To whet your appetite before you get voting in our fantastic food competition ( bahighlife.com/gourmetawards ), we asked some well-known faces to tell us about their most memorable meal.
Ricky Gervais, comedian and actor
I can recount the favourite starters, mains and puddings I've had. Favourite starter: pan-fried mullet at Gordon Ramsay at The London in New York. Favourite main course: a risotto at Le Manoir in Oxfordshire. Favourite pudding? At Buddakan in New York, the dessert was a work of art. It looked like a Turner painting. But overall, my favourite restaurants are 21 Club in New York and the Ivy because they do homemade comfort food to a five-star standard. If Gordon Ramsay could make me the greatest cheese and beans on toast ever, that is what I would want. None of this frightening panda's liver in a Nike trainer with champagne.
Simon Calder, travel editor
Best-ever meal? The one that, half an hour earlier, I feared I would never eat. I suffer from twin complaints that are at odds with each other: a love of walking in the mountains and a fear of heights. The two collided most painfully on the Chemin de la Mâture in southwest France, on a path carved from an almost sheer rock face that tumbles down into the Aspe river. Should you survive this ordeal, you turn the final corner and discover the village of Etsaut is just down the valley. Here, the Hotel des Pyrénées has cheap, cheerful rooms, hot showers, cold beer and a fiery stew that seems designed to repair the damage to your muscles – and restore your emotional equilibrium.
Douglas Coupland, author
On Halloween 2006, my friend Michael Stipe had an apartment fire in New York and had to move out permanently within one hour. Two days later New York's über-chef Mario Batali hosted a private nine-course meal for Michael in a tiny workroom above his main restaurant. It was an act of deep generosity and amazing cuisine and I'll always think the moon of him for it. Big guy, big heart and huge opinions on food. It was a once-in-a-lifetime experience.
Victoria Hislop, author
Tucked away in a small street in Granada, in the via Almireceros, is the Bodega Castaneda. I had one of my favourite meals there for absolutely nothing. With every glass of wine, a small plate of tapas was automatically and smilingly served. The portions were dainty but perfect, and that lunchtime, we ate the best jamon I have ever tasted (from the dozens of hams that hung from the ceiling), delicious smooth pâté and slices of manchego cheese. It was simple yet exquisite. I loved the lack of choice, the faultless quality of everything, but above all the bustling atmosphere around us as uniformed Granadines appeared for their glasses of rioja. The best thing of all, the perfect café con leche came in a tiny dark chocolate cup, filled with liqueur and topped with a fresh dollop of cream.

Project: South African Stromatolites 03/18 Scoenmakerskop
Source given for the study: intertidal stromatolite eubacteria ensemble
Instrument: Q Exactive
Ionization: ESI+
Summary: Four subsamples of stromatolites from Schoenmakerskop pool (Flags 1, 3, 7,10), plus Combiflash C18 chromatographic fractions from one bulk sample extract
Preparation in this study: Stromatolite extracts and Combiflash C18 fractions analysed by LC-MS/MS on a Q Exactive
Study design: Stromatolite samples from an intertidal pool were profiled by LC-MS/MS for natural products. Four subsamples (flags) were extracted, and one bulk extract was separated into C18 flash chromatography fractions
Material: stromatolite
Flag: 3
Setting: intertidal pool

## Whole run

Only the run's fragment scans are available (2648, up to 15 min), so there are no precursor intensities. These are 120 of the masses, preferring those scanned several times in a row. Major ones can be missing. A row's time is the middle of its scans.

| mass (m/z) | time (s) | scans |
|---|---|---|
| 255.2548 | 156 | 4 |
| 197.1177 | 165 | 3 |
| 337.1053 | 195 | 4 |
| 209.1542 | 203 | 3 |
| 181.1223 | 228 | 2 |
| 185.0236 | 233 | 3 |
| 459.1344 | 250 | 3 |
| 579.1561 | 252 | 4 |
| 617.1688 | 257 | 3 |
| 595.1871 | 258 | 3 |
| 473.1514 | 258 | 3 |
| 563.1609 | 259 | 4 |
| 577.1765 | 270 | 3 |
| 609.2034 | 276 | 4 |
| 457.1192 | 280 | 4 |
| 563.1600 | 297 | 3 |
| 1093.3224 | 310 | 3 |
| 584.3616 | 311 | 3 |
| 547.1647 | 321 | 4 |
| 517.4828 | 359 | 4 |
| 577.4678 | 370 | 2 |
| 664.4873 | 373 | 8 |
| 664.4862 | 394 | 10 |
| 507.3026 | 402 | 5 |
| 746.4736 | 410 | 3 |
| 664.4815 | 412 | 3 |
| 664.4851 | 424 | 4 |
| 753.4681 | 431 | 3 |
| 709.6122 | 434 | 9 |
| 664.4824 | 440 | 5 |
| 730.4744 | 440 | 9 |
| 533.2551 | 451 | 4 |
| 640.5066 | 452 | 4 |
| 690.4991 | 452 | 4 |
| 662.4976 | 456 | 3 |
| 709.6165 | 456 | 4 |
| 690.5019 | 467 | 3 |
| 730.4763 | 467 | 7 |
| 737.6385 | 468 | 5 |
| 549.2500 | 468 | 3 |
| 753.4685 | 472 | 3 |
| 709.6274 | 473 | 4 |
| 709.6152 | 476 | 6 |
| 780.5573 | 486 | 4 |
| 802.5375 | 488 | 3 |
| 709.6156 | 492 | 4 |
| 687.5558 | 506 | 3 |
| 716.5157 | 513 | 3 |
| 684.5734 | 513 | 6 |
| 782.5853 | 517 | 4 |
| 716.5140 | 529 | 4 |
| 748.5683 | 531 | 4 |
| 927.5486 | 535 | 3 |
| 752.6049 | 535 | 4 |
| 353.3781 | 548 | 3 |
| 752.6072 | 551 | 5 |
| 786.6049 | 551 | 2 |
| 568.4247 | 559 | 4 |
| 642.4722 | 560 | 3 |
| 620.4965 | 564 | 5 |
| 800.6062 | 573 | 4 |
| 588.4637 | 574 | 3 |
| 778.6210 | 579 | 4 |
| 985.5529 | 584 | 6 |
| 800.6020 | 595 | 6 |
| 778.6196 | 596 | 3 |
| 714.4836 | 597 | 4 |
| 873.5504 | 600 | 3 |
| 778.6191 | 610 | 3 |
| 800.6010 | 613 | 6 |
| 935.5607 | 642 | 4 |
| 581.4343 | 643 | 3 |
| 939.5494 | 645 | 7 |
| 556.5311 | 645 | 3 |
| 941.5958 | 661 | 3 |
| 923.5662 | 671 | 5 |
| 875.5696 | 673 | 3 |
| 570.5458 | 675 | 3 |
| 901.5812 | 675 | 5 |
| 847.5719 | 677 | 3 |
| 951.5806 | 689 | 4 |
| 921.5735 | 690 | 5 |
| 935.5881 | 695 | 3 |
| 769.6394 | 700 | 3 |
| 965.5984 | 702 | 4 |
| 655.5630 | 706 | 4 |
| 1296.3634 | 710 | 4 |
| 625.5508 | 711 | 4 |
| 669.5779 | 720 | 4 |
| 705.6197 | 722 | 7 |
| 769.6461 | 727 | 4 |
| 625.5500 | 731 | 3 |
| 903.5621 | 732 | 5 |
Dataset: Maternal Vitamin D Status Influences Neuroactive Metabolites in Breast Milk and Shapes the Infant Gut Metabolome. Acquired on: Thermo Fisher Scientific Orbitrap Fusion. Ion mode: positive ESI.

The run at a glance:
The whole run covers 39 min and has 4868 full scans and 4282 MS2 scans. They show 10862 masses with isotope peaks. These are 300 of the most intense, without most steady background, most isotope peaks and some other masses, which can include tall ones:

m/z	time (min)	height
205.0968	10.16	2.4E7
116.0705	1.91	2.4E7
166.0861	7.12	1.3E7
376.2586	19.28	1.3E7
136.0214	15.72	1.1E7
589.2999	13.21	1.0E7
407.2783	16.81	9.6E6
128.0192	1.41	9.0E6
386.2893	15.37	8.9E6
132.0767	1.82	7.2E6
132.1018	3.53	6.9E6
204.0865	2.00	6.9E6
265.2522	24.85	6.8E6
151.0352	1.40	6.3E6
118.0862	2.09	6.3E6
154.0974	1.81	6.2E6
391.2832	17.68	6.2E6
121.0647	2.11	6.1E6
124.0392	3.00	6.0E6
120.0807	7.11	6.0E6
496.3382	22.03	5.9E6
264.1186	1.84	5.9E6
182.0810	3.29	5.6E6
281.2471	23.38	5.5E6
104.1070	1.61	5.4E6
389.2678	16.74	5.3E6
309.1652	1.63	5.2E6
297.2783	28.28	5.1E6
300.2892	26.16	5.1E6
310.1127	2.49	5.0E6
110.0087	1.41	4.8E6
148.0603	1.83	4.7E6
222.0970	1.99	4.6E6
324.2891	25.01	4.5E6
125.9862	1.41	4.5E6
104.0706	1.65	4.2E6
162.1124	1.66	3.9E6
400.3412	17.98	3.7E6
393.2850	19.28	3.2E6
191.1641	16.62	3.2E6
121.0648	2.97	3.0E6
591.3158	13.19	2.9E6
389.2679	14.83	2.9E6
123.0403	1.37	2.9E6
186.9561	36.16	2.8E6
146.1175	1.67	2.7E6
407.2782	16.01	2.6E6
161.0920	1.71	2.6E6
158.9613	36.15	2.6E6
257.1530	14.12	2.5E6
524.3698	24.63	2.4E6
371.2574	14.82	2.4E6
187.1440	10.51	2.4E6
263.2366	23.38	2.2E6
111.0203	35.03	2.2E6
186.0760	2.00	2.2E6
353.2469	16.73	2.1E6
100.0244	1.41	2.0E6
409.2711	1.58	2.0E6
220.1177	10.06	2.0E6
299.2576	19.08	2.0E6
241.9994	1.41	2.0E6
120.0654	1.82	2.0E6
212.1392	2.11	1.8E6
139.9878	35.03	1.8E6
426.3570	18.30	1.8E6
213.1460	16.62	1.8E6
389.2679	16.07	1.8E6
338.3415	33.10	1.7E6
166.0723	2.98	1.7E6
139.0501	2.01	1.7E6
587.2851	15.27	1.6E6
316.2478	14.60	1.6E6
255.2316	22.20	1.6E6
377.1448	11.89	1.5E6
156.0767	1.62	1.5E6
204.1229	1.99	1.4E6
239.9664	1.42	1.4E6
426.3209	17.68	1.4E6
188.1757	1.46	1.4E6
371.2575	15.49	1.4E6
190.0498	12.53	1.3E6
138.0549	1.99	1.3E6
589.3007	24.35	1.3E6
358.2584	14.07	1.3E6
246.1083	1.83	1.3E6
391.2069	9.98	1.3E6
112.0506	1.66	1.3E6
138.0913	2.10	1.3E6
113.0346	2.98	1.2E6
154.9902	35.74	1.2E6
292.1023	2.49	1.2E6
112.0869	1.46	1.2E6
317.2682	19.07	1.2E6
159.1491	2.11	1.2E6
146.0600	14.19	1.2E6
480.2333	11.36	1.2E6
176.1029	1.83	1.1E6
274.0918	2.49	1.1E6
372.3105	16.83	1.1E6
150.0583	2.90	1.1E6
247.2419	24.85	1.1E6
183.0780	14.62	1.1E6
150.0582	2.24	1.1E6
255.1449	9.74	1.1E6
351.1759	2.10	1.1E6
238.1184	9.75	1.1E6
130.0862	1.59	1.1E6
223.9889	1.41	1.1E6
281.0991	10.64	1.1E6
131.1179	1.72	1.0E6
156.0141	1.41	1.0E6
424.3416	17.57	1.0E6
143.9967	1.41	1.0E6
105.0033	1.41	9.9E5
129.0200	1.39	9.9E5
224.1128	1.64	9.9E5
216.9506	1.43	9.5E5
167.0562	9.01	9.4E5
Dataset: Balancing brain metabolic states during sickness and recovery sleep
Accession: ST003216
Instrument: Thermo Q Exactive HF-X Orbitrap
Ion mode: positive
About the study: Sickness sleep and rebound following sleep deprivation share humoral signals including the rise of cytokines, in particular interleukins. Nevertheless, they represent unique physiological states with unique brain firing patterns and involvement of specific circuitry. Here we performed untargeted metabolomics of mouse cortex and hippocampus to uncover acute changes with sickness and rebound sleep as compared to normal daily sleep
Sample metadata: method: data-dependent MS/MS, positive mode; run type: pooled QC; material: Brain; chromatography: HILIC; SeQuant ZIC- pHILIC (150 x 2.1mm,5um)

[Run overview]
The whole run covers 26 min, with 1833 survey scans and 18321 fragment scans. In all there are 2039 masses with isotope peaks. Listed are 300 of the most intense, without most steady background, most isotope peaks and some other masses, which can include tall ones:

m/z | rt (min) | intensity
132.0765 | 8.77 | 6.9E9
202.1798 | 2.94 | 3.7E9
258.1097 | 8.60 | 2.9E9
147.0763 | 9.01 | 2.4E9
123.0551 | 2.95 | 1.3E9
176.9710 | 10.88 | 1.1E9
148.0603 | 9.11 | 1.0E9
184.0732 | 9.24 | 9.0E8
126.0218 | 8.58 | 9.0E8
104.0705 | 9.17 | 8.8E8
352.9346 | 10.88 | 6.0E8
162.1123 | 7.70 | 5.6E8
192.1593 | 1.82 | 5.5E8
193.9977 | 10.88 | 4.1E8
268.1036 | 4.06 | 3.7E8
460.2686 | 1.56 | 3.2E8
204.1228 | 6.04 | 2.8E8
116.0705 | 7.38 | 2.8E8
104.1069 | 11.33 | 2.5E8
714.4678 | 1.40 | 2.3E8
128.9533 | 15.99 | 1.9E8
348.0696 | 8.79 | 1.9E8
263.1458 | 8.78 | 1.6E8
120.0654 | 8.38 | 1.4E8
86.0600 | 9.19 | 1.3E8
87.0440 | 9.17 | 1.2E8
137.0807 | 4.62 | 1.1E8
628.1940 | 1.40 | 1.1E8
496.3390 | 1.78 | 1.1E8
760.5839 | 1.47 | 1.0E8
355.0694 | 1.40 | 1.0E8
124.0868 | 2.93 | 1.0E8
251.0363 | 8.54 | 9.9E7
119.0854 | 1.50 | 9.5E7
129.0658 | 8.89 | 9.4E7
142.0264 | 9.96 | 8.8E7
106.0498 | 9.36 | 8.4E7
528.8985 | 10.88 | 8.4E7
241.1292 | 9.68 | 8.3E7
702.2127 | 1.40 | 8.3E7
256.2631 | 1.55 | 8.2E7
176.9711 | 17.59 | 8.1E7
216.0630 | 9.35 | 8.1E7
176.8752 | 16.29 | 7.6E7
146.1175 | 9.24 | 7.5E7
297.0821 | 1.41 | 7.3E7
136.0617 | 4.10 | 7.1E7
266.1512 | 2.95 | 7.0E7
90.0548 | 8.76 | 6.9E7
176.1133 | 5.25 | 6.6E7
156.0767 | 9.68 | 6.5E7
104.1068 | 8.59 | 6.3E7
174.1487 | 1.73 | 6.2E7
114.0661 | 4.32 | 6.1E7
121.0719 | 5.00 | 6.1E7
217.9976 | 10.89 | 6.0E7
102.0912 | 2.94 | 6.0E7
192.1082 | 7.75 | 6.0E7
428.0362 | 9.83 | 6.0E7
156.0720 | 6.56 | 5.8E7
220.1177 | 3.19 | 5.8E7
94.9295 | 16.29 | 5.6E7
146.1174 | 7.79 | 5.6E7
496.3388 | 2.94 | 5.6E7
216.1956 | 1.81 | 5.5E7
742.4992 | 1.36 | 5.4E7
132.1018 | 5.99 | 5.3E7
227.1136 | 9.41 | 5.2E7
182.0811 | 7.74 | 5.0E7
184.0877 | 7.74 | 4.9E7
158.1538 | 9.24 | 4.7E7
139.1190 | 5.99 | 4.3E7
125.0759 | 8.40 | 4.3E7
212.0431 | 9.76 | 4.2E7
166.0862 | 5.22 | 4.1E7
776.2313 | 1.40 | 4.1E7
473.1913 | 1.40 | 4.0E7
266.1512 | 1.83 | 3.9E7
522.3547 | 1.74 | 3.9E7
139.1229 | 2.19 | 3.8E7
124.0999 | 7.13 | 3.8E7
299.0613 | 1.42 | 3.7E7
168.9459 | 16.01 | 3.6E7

Fuchsia Dunlop, author
One meal in Chengdu, the Sichuanese capital, changed my life. I was passing through the city, and an acquaintance took me for lunch at a small restaurant near the bus station. The food was incredible, a glorious sequence of colours and flavours. There was cold chicken in soy sauce, chilli oil and Sichuan pepper, fish braised in chilli bean sauce, 'fire-exploded kidney flowers' and aubergine in a sumptuous sauce. The most amazing thing was that this was a very ordinary restaurant and that Sichuanese people eat like that every day.
Jancis Robinson, master of wine
With some French friends near Roanne, we had Sunday lunch outdoors at a long table under the trees. The meal went on and on in the most delightful way. Wine followed wine and we moved seamlessly from wheels of crusty bread with platters of charcuterie to hunks of Charolais beef with soft, smoky local puy lentils and no fewer than three cheeseboards before a selection of giant fruit tarts and thick cream. The French certainly know how to enjoy their time at the table.
Barbara Trapido, author
I loved eating out in Mexico, whether it's at restaurants, cafés or at street stalls with their homemade crisps and cubes of mango in plastic bags. Think tables in ceramic-tiled city squares, with crumbling Baroque cathedrals and Orozco murals on your way to the loo. Think Seville with more exotic fruit, more chillies, more chocolate and a thousand ways with corn. I'll go for the Café Tacuba in Mexico City. Tiny blue-corn pasties, a sea bass named after the True Cross and a creamy Spanish flan. Live music. Wonderful espresso. The revolutionary, Emiliano Zapata came by in 1912. Good choice. Viva!